I. What is a Blog?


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A. What is a Blog?

A blog is a shortened term for “weblog,” a special genre of webpage that is organized around one or more authors who “post” regularly to a site with new content or ideas. The term blog can be used as both a noun, and now, as a verb. “What are you doing on the computer?” “I’m blogging!”

Weblogs are usually organized by postings made in reverse-chronological order. This way, when you visit a blog, you see the most recently-added information at the top of the page. Scroll down within a blog to read older content. Many weblogs include a search function to allow visitors to see older content, and some even include a calendar of when authors have posted to their blog.
What distinguishes blogs from other types of webpages are the usually short, focused writings that are each headed with a title covering the topic of the content. Weblogs, in fact, started out as folks who maintained websites wanted to post short commentary and links to items they had found on the Web. A reader could learn about other, interesting content on the Web by reading a blog that pointed visitors in other directions. Early on, then, weblogs linked people to different resources on the Web.


B. How do I make my own?


Patrick Crispen's great tutorial on creating one on Blogger.com

Sites that will host your blog (choose wisely so it suits your level of expertise and control/safety)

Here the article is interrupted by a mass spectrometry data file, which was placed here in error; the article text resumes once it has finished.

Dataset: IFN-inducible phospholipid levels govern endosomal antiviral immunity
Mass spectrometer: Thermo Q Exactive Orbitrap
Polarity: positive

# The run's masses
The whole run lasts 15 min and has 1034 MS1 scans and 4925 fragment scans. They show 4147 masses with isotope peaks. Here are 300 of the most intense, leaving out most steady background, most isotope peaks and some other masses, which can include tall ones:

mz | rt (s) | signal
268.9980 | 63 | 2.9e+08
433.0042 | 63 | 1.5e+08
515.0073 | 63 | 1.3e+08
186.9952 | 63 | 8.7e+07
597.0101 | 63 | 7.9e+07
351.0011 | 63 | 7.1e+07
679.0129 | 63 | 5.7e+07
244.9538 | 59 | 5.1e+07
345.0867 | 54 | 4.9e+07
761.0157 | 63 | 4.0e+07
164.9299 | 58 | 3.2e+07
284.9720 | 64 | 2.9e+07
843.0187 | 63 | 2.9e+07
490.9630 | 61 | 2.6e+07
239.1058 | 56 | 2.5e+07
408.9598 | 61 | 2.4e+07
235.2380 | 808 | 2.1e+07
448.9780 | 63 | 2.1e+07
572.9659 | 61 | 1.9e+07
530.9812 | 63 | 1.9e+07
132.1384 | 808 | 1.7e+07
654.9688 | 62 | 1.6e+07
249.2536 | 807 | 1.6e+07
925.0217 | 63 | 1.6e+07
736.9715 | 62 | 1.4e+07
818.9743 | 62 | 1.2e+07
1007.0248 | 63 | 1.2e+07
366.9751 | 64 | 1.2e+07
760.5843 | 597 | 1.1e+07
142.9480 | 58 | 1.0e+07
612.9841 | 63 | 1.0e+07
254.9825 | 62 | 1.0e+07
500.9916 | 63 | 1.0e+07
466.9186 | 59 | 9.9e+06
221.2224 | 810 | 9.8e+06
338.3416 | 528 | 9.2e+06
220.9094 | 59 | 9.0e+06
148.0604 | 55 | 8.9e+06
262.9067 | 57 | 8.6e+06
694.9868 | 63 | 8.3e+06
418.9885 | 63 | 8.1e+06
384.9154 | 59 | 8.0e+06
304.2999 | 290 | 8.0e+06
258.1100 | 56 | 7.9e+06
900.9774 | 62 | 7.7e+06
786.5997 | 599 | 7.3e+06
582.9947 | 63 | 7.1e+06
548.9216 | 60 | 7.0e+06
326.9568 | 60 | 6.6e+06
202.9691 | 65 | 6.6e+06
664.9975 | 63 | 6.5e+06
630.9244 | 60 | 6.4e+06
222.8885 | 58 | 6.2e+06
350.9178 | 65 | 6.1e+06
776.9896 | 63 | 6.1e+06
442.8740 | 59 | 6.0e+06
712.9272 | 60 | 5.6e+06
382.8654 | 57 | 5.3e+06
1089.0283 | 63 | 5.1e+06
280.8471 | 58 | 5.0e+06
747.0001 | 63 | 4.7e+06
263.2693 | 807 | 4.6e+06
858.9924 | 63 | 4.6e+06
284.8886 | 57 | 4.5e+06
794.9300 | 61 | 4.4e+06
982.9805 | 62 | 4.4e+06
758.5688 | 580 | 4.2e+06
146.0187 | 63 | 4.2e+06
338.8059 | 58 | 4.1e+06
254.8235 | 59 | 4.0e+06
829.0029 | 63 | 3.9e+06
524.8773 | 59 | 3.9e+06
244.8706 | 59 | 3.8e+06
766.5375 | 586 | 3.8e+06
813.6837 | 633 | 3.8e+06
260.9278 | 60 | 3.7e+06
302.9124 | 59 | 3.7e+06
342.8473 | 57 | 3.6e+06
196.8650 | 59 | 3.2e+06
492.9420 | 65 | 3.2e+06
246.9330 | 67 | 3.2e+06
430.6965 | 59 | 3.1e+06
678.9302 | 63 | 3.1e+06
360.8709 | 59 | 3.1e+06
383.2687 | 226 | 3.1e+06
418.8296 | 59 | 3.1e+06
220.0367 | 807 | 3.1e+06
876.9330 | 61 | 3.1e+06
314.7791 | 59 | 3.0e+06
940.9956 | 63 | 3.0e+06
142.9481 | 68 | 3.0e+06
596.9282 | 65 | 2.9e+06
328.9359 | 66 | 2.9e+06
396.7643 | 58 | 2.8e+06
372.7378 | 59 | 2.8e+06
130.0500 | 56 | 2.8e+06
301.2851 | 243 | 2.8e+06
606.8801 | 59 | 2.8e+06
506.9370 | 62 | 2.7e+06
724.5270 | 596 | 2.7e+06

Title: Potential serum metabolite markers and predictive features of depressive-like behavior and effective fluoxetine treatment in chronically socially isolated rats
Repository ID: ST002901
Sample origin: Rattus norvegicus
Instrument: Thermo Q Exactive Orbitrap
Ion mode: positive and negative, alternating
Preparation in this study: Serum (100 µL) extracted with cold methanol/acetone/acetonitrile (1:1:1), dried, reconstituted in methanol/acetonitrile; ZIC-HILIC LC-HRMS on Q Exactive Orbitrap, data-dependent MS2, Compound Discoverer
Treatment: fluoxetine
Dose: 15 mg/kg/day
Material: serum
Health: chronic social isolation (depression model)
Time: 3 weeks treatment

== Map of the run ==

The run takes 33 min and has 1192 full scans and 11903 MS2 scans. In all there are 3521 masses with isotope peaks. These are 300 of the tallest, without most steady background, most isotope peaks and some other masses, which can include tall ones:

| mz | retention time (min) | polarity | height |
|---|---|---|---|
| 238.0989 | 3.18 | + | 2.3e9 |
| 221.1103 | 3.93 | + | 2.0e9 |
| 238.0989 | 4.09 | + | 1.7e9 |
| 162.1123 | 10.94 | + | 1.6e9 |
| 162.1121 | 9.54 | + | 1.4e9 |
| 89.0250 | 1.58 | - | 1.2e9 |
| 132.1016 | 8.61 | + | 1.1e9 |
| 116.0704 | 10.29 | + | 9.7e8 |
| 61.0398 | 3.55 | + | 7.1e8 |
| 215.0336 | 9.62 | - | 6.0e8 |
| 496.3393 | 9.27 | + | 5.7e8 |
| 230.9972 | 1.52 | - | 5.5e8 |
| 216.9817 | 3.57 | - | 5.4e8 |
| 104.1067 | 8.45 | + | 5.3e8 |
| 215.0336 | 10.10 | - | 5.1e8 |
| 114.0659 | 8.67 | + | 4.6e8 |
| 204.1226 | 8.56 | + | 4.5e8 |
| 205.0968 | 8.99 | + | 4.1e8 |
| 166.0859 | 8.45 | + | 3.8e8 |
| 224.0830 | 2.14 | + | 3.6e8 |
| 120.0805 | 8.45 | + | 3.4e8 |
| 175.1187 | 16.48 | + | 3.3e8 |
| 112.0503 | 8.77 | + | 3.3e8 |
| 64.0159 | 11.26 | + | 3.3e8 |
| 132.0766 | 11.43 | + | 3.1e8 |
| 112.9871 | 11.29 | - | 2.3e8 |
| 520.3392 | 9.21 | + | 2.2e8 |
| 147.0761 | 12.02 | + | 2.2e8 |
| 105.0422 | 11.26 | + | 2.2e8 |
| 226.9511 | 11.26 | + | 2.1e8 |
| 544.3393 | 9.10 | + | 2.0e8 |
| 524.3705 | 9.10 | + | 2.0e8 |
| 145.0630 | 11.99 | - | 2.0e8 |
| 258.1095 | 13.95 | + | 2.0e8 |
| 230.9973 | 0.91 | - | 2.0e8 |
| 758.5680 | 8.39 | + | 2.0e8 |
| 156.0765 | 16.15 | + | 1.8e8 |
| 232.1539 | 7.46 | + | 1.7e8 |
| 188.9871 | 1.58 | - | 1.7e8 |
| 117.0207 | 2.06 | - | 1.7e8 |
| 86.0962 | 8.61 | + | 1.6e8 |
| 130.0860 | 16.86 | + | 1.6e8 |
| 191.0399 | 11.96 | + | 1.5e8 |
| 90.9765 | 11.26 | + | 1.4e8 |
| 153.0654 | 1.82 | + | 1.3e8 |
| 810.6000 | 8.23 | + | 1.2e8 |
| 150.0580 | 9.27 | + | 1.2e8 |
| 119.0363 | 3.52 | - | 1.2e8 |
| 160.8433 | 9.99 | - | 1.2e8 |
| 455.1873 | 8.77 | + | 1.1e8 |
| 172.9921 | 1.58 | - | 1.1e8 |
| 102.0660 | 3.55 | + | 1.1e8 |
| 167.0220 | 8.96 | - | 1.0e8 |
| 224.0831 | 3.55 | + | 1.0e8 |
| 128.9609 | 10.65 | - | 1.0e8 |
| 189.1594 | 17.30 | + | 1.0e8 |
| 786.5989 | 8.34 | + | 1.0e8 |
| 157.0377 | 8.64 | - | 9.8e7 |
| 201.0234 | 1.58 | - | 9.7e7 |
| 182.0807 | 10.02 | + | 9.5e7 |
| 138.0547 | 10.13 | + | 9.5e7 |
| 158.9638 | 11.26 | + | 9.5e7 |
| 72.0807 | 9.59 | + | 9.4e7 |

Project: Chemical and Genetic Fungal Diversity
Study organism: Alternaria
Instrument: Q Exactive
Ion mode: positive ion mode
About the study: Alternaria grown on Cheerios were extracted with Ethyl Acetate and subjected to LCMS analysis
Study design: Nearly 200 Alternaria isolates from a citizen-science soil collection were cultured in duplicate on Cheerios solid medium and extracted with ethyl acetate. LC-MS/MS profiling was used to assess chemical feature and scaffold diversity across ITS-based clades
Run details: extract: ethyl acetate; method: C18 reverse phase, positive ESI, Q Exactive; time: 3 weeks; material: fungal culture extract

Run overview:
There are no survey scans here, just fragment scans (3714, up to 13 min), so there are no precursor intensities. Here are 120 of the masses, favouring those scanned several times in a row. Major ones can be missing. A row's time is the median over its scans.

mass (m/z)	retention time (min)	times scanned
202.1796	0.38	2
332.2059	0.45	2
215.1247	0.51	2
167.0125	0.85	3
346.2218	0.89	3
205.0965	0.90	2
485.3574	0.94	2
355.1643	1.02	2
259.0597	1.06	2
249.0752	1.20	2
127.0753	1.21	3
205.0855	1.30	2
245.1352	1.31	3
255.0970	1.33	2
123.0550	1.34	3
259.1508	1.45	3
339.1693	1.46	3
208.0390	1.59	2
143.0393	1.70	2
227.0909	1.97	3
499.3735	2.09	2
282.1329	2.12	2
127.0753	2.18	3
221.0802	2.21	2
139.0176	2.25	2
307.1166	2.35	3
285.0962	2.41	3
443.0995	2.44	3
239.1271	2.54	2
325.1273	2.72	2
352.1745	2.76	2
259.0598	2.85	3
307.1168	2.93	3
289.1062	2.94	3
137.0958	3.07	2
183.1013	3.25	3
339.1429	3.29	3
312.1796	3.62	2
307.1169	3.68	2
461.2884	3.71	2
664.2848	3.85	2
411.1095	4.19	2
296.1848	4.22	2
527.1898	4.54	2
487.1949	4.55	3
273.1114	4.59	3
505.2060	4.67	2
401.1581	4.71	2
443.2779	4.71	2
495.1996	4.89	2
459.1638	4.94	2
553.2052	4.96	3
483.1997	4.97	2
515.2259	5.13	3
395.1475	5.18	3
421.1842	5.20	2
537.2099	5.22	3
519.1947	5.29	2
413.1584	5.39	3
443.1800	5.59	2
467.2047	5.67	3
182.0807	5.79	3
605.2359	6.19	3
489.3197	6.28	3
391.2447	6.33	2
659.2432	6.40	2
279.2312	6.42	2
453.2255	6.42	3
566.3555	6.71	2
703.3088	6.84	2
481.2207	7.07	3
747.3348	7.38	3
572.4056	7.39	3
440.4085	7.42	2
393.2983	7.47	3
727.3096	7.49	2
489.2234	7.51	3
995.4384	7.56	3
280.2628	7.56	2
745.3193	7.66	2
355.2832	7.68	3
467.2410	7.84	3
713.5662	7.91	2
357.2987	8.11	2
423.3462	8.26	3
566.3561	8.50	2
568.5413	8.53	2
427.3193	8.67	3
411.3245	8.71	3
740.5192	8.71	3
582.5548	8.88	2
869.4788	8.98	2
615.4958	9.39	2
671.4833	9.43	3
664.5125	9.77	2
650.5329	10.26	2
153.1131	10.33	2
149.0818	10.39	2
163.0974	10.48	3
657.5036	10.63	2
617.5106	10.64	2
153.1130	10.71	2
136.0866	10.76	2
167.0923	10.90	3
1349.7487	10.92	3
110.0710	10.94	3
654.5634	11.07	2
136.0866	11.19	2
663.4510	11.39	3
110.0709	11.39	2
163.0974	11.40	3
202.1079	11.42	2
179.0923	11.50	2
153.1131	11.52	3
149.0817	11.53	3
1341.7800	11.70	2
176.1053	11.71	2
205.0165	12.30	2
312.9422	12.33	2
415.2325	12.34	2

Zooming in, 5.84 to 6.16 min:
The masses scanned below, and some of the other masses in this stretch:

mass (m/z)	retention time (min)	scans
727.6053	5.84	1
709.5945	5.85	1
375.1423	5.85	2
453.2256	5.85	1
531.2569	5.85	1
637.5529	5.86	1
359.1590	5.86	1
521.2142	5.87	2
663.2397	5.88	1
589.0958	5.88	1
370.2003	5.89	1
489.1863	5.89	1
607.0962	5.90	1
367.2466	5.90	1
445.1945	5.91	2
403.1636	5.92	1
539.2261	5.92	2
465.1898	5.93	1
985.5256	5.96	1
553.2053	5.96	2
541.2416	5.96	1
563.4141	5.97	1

1. Blogger (blog services)Blogger (owned by Google) is a user-friendly, full-service blogging site where you can create free blogs, including "team blogs" that allow multiple posters (great for classroom use).
  2. EduBlogs was created specifically for the education community (teachers, researchers, librarians and other education professionals). When you reach the site, click on "About" to get a feel for the purpose of this blogging site. You'll see a link there to learnerblogs.org, which is tailored to the needs of K-12 students.
  3. Blogmeister – Education Blogging Tools & Community** Education blogging pioneer David Warlick created the Landmark Project as a way to evolve a community of educators interested in the potential of web publishing. As part of this work, Warlick developed Blogmeister, a web-based service that allows teachers to create class and student blogs in a safe environment.
  4. Wordpress doesn't support remote blogging, but it does have a clean, responsive interface that makes creating and editing posts easy, and it lets you upload 25MB of images. The site offers an appealing array of preformatted templates; but unlike Blogger, Wordpress.com won't let you edit the template code--you're stuck with its options.
  5. ePals School Blog Service** Lets you manage a safe place on the Internet that enables collaboration and participation among teachers, students and parents.
  6. KidzBlog** Inexpensive blogging tool for elementary schools. You can password protect all aspects of the publishing process in KidzBlog.